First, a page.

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Traditional Japanese House: Nomura Samurai House & Garden

Nomura Samurai House is an historic home and garden in Nagamachi, a historic district to the west of Kanazawa Castle. Nagamachi was formerly the area where the samurai of Kanazawa lived with their families. Today the area looks the same as it did in the Edo era, with canals and cobbled streets that run between tile-topped walls.  The house belonged to the Nomuras, a wealthy samurai family who served the ruling Maeda family from the 16th century until the end of the Edo period in the mid 19th century.

The front gate of the residence
The front gate of the residence.

Once inside the outer walls of the residence one passes over large stepping stones through an entrance garden and then into the house.

Large stepping stones lead into the house.
Large stepping stones lead into the house.

Inside you will find heirloom antiques and artifacts of the past: a suit of armour, beautifully painted fusuma screen doors, elegantly carved ramma transoms, and a ceiling paneled with cypress wood.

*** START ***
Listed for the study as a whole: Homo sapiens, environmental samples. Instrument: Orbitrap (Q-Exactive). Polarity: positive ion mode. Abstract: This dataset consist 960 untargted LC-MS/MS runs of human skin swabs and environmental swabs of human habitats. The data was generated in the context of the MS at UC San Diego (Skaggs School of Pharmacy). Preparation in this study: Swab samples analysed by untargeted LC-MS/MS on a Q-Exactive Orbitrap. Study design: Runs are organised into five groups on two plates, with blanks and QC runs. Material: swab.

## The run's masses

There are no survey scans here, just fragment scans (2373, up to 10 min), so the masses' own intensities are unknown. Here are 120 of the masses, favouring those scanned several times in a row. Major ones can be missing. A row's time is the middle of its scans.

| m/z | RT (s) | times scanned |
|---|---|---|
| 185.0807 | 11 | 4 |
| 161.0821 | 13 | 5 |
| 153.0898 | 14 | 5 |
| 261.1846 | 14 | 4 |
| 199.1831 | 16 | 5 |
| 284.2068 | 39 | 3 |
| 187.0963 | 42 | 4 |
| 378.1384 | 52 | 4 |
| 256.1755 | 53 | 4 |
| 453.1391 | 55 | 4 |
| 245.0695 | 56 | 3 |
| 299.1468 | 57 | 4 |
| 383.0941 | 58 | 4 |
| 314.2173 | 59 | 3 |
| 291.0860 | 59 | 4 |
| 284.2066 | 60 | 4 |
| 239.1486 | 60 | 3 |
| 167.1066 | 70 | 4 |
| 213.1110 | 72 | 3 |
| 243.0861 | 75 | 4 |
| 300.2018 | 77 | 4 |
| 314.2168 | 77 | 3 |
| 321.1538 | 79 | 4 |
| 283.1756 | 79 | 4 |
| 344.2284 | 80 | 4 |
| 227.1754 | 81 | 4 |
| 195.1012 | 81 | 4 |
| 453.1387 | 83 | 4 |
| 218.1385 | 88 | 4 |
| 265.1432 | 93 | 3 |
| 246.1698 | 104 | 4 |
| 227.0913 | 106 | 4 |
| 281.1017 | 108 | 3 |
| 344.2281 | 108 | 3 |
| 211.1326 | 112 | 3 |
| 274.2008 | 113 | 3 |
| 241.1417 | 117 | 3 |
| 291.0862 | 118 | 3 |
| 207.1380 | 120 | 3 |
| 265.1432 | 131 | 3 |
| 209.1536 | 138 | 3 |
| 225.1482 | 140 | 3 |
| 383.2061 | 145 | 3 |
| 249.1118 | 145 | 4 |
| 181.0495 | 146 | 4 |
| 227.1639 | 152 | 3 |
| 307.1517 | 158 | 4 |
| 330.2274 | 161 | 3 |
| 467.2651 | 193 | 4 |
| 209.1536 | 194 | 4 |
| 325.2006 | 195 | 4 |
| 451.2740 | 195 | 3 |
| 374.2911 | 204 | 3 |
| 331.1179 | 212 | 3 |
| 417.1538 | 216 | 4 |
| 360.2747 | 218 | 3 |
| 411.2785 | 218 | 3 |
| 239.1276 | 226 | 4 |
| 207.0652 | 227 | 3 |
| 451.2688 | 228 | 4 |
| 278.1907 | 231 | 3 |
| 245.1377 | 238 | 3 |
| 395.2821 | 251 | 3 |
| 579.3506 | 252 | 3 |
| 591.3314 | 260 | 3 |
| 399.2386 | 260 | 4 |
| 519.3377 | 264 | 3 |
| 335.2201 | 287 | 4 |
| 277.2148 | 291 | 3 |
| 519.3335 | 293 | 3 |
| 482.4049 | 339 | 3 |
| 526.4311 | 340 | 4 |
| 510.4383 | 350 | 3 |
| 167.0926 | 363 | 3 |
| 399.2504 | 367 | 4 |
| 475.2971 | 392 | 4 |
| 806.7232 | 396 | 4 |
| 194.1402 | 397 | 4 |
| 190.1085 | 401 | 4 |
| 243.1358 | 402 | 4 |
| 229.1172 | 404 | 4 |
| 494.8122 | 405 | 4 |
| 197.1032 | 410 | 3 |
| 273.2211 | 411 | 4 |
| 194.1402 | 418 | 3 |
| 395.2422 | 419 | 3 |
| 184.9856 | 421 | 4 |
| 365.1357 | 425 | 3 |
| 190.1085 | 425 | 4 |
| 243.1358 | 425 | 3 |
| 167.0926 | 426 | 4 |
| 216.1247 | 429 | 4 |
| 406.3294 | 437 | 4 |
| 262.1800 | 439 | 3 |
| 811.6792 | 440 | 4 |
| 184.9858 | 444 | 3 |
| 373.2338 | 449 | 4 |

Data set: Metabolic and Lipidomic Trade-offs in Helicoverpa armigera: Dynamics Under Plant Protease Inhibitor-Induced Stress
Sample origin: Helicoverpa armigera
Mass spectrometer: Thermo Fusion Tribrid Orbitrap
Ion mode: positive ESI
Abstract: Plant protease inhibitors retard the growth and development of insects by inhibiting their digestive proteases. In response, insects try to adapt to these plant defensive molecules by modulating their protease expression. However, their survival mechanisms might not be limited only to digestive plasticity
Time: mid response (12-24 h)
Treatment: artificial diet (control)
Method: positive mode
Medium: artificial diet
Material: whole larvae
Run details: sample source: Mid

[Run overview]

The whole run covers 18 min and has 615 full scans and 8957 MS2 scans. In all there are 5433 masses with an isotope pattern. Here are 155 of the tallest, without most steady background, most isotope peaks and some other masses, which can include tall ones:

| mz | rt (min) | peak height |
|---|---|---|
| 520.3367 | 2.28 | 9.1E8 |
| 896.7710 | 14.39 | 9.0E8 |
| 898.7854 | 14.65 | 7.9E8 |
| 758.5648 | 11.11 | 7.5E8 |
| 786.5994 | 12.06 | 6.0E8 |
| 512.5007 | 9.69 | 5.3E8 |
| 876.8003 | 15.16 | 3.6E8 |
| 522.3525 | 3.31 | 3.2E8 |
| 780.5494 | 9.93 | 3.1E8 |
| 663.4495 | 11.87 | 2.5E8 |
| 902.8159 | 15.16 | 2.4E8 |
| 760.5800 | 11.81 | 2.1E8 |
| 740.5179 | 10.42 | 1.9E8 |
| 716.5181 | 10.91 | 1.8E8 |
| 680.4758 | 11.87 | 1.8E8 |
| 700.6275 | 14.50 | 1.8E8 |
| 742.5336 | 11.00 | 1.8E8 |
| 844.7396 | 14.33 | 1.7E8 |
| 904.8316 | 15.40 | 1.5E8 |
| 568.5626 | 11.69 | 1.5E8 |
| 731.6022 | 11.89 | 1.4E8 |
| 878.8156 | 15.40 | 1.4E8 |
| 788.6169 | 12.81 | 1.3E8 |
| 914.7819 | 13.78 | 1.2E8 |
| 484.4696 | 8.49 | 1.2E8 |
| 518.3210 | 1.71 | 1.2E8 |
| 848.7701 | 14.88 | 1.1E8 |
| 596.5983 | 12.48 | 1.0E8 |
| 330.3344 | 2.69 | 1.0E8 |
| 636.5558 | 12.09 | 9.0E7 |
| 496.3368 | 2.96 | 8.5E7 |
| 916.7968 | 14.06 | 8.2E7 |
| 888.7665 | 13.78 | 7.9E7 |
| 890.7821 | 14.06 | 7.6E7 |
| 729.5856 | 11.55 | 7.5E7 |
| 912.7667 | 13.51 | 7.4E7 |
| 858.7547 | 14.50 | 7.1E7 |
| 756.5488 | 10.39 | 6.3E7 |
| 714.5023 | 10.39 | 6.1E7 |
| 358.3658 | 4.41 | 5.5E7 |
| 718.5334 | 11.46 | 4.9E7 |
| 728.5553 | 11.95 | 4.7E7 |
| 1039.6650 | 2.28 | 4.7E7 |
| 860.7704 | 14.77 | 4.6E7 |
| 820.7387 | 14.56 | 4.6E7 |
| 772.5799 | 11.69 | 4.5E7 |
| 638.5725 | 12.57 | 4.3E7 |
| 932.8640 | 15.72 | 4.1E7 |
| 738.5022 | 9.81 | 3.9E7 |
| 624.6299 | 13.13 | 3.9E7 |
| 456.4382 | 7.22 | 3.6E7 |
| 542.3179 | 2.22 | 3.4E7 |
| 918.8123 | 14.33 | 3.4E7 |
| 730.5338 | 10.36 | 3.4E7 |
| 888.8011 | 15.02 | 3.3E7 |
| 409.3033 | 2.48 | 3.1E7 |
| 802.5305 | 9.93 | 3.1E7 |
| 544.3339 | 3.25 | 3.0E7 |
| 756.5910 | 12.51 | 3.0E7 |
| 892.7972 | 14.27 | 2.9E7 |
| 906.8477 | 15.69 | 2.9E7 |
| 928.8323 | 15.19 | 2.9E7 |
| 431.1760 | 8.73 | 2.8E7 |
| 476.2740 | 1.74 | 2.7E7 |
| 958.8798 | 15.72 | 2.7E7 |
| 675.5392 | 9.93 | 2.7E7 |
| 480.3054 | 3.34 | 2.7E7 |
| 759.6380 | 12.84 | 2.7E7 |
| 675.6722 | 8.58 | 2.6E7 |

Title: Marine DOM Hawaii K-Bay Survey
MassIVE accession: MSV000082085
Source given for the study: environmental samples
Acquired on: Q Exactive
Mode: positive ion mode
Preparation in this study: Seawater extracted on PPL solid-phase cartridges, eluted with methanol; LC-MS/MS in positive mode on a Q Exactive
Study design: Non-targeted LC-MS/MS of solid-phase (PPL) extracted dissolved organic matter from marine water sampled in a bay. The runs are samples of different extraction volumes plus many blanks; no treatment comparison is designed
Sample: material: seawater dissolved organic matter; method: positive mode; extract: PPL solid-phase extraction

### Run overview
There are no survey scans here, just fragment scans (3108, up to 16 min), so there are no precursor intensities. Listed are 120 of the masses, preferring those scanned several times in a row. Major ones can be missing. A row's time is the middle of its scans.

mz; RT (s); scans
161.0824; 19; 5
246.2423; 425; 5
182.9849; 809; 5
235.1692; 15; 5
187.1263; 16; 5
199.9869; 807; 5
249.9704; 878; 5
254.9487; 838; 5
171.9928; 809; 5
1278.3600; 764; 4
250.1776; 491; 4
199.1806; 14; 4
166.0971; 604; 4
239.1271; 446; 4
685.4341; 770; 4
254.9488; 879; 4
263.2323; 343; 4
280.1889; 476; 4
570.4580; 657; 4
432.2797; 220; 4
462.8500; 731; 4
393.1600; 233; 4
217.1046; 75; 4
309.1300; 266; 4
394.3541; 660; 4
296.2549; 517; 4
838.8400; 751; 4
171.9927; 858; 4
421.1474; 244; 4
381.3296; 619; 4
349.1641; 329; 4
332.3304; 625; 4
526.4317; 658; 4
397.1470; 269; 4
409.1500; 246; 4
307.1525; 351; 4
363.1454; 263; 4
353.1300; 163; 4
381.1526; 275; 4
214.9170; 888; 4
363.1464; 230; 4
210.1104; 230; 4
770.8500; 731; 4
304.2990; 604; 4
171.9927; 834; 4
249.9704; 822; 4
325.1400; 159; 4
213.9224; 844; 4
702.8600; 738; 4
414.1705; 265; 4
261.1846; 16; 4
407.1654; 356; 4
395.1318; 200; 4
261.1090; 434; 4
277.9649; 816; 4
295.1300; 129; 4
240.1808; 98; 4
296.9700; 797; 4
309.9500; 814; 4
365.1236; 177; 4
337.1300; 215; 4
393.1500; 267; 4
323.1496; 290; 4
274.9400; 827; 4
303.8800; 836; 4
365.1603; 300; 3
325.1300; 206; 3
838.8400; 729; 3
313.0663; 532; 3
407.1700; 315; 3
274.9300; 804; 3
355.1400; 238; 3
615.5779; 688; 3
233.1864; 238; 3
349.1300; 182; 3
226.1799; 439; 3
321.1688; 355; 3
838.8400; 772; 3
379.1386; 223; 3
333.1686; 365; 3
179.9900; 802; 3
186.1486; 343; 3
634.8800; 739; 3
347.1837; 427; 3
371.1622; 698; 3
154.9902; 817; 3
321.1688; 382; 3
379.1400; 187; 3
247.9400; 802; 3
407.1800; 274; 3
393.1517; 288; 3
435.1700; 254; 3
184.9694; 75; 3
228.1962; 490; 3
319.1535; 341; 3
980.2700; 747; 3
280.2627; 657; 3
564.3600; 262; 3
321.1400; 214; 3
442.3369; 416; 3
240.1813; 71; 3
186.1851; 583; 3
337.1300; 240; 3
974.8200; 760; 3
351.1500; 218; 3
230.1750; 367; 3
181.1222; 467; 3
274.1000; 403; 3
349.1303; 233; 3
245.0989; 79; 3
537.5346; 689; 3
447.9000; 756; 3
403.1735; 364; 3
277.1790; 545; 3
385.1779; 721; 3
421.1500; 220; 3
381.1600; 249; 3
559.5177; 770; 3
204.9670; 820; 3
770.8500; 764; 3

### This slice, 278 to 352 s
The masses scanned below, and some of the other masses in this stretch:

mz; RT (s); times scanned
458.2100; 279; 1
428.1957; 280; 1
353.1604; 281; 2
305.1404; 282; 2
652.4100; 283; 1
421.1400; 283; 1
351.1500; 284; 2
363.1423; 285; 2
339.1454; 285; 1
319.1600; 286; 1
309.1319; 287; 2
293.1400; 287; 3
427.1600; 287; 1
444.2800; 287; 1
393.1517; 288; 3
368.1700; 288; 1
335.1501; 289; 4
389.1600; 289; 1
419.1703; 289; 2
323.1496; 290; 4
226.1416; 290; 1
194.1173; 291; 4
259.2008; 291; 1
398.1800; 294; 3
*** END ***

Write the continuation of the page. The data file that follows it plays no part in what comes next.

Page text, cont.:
Samurai armour in the entryway.
Samurai armour in the entryway.

 

Engawa – a long narrow wood floor laid along the perimeter of a room in a Japanese house and used as a corridor or entrance.  It may be enclosed by sliding shutters or it may be left open.
Engawa – a long narrow wood floor laid along the perimeter of a room in a Japanese house and used as a corridor or entrance.  It may be enclosed by sliding shutters or it may be left open.

 

Ramma are carved wooden transoms above sliding doors. The spaces in the carving allow air to flow into the room even when the doors are closed.
Ramma are carved wooden transoms above sliding doors. The spaces in the carving allow air to flow into the room even when the doors are closed.

 

Painted screen doors.
Painted screen doors.
Inner garden with stone lanterns, waterfall, and a pond of colorful koi carp.
Inner garden with stone lanterns, waterfall, and a pond of colorful koi carp.

 

A first view of the garden.
A first view of the garden.

 

Viewing the garden.
Viewing the garden.

 

Despite its relatively small size, this lush green garden was listed in 2003 by the Journal of Japanese Gardening as one of the three top gardens in Japan. The rooms are arranged so that the garden can be viewed from different angles. In this house the tea room is on the second level.

A view from the tea room.
A view from the tea room.

All photographs by John Ota.